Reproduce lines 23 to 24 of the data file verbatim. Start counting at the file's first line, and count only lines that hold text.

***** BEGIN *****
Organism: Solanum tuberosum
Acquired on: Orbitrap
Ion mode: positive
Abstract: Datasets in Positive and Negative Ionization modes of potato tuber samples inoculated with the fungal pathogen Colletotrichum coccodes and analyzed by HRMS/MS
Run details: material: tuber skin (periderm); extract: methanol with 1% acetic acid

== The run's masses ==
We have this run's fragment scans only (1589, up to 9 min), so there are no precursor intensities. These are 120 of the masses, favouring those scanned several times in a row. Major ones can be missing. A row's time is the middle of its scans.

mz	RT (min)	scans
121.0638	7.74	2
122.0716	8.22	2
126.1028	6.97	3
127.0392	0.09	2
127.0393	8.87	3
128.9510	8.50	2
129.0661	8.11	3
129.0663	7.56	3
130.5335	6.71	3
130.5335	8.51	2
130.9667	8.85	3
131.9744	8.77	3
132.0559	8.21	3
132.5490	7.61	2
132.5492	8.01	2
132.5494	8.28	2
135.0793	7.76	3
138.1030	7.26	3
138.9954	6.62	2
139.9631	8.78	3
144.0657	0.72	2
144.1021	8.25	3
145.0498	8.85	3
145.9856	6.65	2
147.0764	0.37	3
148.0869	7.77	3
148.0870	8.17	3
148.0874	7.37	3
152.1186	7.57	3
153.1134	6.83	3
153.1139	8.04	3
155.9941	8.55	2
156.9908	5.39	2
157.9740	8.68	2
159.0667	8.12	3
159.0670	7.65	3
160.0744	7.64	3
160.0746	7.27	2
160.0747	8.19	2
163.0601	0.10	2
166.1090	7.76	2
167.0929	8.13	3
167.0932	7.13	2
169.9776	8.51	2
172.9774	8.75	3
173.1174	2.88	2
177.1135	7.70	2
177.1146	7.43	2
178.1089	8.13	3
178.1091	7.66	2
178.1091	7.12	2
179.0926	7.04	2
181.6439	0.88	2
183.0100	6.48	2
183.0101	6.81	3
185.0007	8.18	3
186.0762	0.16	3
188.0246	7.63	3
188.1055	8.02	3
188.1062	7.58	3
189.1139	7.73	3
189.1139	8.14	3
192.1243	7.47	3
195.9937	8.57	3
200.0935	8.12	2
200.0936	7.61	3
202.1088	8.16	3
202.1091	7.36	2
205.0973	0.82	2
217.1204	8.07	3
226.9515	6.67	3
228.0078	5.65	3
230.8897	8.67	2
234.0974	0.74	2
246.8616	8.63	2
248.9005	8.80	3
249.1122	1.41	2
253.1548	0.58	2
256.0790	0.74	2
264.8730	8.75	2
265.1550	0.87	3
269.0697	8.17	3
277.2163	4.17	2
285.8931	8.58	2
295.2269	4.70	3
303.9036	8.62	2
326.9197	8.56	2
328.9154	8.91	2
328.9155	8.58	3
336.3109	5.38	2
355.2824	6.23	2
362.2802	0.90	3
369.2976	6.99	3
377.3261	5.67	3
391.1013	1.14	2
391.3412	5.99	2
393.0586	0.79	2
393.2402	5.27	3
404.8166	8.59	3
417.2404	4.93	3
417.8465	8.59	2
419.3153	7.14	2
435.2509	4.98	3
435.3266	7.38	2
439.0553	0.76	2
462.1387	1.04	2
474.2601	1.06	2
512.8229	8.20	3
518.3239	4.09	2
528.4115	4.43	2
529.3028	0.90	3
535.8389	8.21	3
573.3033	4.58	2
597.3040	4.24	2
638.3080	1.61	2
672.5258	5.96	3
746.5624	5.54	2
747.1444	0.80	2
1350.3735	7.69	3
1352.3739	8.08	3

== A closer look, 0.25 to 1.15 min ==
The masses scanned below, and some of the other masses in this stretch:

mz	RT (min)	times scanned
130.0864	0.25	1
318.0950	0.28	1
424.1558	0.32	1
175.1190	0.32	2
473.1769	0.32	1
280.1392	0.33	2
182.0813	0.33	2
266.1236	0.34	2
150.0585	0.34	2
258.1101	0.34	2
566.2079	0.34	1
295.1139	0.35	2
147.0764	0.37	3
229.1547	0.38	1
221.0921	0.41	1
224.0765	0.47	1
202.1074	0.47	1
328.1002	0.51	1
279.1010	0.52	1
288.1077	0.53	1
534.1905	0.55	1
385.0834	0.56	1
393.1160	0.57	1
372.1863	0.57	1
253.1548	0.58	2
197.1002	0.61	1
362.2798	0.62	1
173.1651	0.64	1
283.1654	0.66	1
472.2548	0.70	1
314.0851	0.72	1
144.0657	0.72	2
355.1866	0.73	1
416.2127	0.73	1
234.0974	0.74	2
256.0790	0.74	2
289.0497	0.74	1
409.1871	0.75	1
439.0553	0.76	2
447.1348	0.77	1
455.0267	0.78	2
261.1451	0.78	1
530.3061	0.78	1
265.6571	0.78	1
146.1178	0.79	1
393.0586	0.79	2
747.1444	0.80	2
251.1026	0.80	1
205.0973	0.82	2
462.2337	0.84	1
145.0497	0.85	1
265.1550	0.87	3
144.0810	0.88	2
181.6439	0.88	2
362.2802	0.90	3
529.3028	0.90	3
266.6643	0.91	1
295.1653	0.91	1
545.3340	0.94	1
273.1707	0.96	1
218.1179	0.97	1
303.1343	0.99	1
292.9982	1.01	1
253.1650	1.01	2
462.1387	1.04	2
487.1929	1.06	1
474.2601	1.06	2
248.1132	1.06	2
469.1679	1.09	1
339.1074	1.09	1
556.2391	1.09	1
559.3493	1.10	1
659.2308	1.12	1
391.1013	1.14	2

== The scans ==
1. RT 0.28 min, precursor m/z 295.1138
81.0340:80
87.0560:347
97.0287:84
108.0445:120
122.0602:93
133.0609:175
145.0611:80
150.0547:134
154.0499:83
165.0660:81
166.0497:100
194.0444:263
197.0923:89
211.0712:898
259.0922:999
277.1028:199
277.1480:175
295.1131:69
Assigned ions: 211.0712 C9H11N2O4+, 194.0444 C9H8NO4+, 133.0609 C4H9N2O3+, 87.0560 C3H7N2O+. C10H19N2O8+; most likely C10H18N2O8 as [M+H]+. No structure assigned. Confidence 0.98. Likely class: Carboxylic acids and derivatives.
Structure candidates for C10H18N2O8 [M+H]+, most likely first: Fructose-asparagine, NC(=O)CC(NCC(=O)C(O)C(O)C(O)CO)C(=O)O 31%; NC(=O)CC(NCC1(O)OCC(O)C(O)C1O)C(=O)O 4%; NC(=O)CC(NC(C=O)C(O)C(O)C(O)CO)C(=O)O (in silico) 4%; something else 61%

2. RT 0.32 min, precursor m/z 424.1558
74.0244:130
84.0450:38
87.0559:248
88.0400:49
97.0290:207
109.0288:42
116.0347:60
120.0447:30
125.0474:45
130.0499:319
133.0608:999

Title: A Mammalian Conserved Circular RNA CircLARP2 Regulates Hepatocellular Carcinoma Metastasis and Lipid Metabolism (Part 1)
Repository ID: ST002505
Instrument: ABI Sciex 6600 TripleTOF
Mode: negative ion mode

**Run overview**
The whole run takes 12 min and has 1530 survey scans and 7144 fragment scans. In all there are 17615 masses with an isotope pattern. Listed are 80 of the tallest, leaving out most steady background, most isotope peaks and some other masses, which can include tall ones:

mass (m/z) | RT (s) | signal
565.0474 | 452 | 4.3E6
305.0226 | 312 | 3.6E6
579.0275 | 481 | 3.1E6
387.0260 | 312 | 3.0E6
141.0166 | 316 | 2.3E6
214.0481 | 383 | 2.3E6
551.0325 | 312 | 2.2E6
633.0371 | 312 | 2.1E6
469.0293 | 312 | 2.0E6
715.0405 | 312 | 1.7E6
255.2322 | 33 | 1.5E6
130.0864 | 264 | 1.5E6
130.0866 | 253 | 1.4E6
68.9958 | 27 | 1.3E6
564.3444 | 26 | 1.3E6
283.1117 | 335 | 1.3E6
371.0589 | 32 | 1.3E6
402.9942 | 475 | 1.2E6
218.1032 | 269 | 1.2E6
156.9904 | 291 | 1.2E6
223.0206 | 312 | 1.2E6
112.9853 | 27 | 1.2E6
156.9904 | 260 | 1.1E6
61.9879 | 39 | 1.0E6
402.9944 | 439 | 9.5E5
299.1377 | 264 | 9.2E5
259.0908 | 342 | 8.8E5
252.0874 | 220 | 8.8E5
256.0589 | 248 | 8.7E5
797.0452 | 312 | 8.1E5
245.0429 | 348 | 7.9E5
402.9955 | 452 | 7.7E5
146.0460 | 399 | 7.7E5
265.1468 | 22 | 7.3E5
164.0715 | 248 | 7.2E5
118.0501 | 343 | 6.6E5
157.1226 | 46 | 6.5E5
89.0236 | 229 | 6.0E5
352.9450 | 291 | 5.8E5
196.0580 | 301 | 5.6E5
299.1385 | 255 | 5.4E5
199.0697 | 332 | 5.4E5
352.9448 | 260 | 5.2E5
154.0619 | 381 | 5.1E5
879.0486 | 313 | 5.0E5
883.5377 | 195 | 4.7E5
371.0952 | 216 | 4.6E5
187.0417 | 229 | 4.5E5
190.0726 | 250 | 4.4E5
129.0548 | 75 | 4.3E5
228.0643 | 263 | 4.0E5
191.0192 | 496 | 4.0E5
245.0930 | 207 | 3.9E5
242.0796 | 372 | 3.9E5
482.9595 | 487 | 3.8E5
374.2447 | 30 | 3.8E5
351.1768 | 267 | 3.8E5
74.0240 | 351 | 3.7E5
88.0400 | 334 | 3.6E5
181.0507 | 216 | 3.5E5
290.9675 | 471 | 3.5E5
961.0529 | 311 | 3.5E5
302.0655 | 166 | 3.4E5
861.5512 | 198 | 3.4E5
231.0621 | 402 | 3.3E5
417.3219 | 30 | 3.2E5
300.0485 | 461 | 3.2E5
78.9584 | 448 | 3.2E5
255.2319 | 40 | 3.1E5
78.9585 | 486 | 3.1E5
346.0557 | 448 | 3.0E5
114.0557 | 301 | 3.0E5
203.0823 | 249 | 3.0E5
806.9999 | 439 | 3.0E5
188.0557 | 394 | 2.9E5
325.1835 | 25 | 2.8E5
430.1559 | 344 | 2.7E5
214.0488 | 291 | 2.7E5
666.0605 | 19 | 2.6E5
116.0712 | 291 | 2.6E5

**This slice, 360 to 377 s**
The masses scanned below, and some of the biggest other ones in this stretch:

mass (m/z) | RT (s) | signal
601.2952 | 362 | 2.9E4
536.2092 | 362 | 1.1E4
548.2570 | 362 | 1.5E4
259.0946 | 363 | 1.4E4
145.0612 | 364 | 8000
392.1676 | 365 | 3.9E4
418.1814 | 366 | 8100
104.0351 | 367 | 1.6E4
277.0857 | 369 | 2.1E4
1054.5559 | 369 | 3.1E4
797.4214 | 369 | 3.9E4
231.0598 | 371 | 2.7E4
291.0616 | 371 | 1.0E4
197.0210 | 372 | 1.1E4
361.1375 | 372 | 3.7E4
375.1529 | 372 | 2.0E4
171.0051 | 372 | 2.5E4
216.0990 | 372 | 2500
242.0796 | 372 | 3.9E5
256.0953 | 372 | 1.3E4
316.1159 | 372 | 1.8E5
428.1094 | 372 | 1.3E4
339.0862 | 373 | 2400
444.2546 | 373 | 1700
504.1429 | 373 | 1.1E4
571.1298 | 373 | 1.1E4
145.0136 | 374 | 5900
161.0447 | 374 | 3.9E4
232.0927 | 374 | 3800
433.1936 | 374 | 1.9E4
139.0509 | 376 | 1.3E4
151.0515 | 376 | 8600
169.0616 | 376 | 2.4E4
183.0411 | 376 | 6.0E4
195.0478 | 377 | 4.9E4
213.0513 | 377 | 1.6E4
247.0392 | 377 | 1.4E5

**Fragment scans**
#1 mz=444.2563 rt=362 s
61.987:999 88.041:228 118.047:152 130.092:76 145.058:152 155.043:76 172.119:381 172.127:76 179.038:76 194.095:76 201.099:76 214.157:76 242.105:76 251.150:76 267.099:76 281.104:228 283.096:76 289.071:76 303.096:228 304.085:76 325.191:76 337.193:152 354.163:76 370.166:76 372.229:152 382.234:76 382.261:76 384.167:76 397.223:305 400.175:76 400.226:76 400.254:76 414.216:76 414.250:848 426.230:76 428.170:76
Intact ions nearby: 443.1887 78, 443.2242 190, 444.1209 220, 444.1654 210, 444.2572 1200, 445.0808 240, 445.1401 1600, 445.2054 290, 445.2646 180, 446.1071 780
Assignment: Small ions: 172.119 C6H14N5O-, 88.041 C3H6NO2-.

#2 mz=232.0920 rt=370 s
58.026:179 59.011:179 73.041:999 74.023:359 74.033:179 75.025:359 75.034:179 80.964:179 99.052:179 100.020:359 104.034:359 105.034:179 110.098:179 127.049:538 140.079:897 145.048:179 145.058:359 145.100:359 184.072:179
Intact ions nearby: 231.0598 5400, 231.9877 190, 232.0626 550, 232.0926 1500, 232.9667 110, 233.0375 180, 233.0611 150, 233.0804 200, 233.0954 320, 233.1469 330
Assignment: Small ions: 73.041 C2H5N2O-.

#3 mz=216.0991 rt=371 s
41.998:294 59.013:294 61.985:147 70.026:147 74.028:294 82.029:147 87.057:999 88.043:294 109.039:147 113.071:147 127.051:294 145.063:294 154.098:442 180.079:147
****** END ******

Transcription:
132.5492	8.01	2
132.5494	8.28	2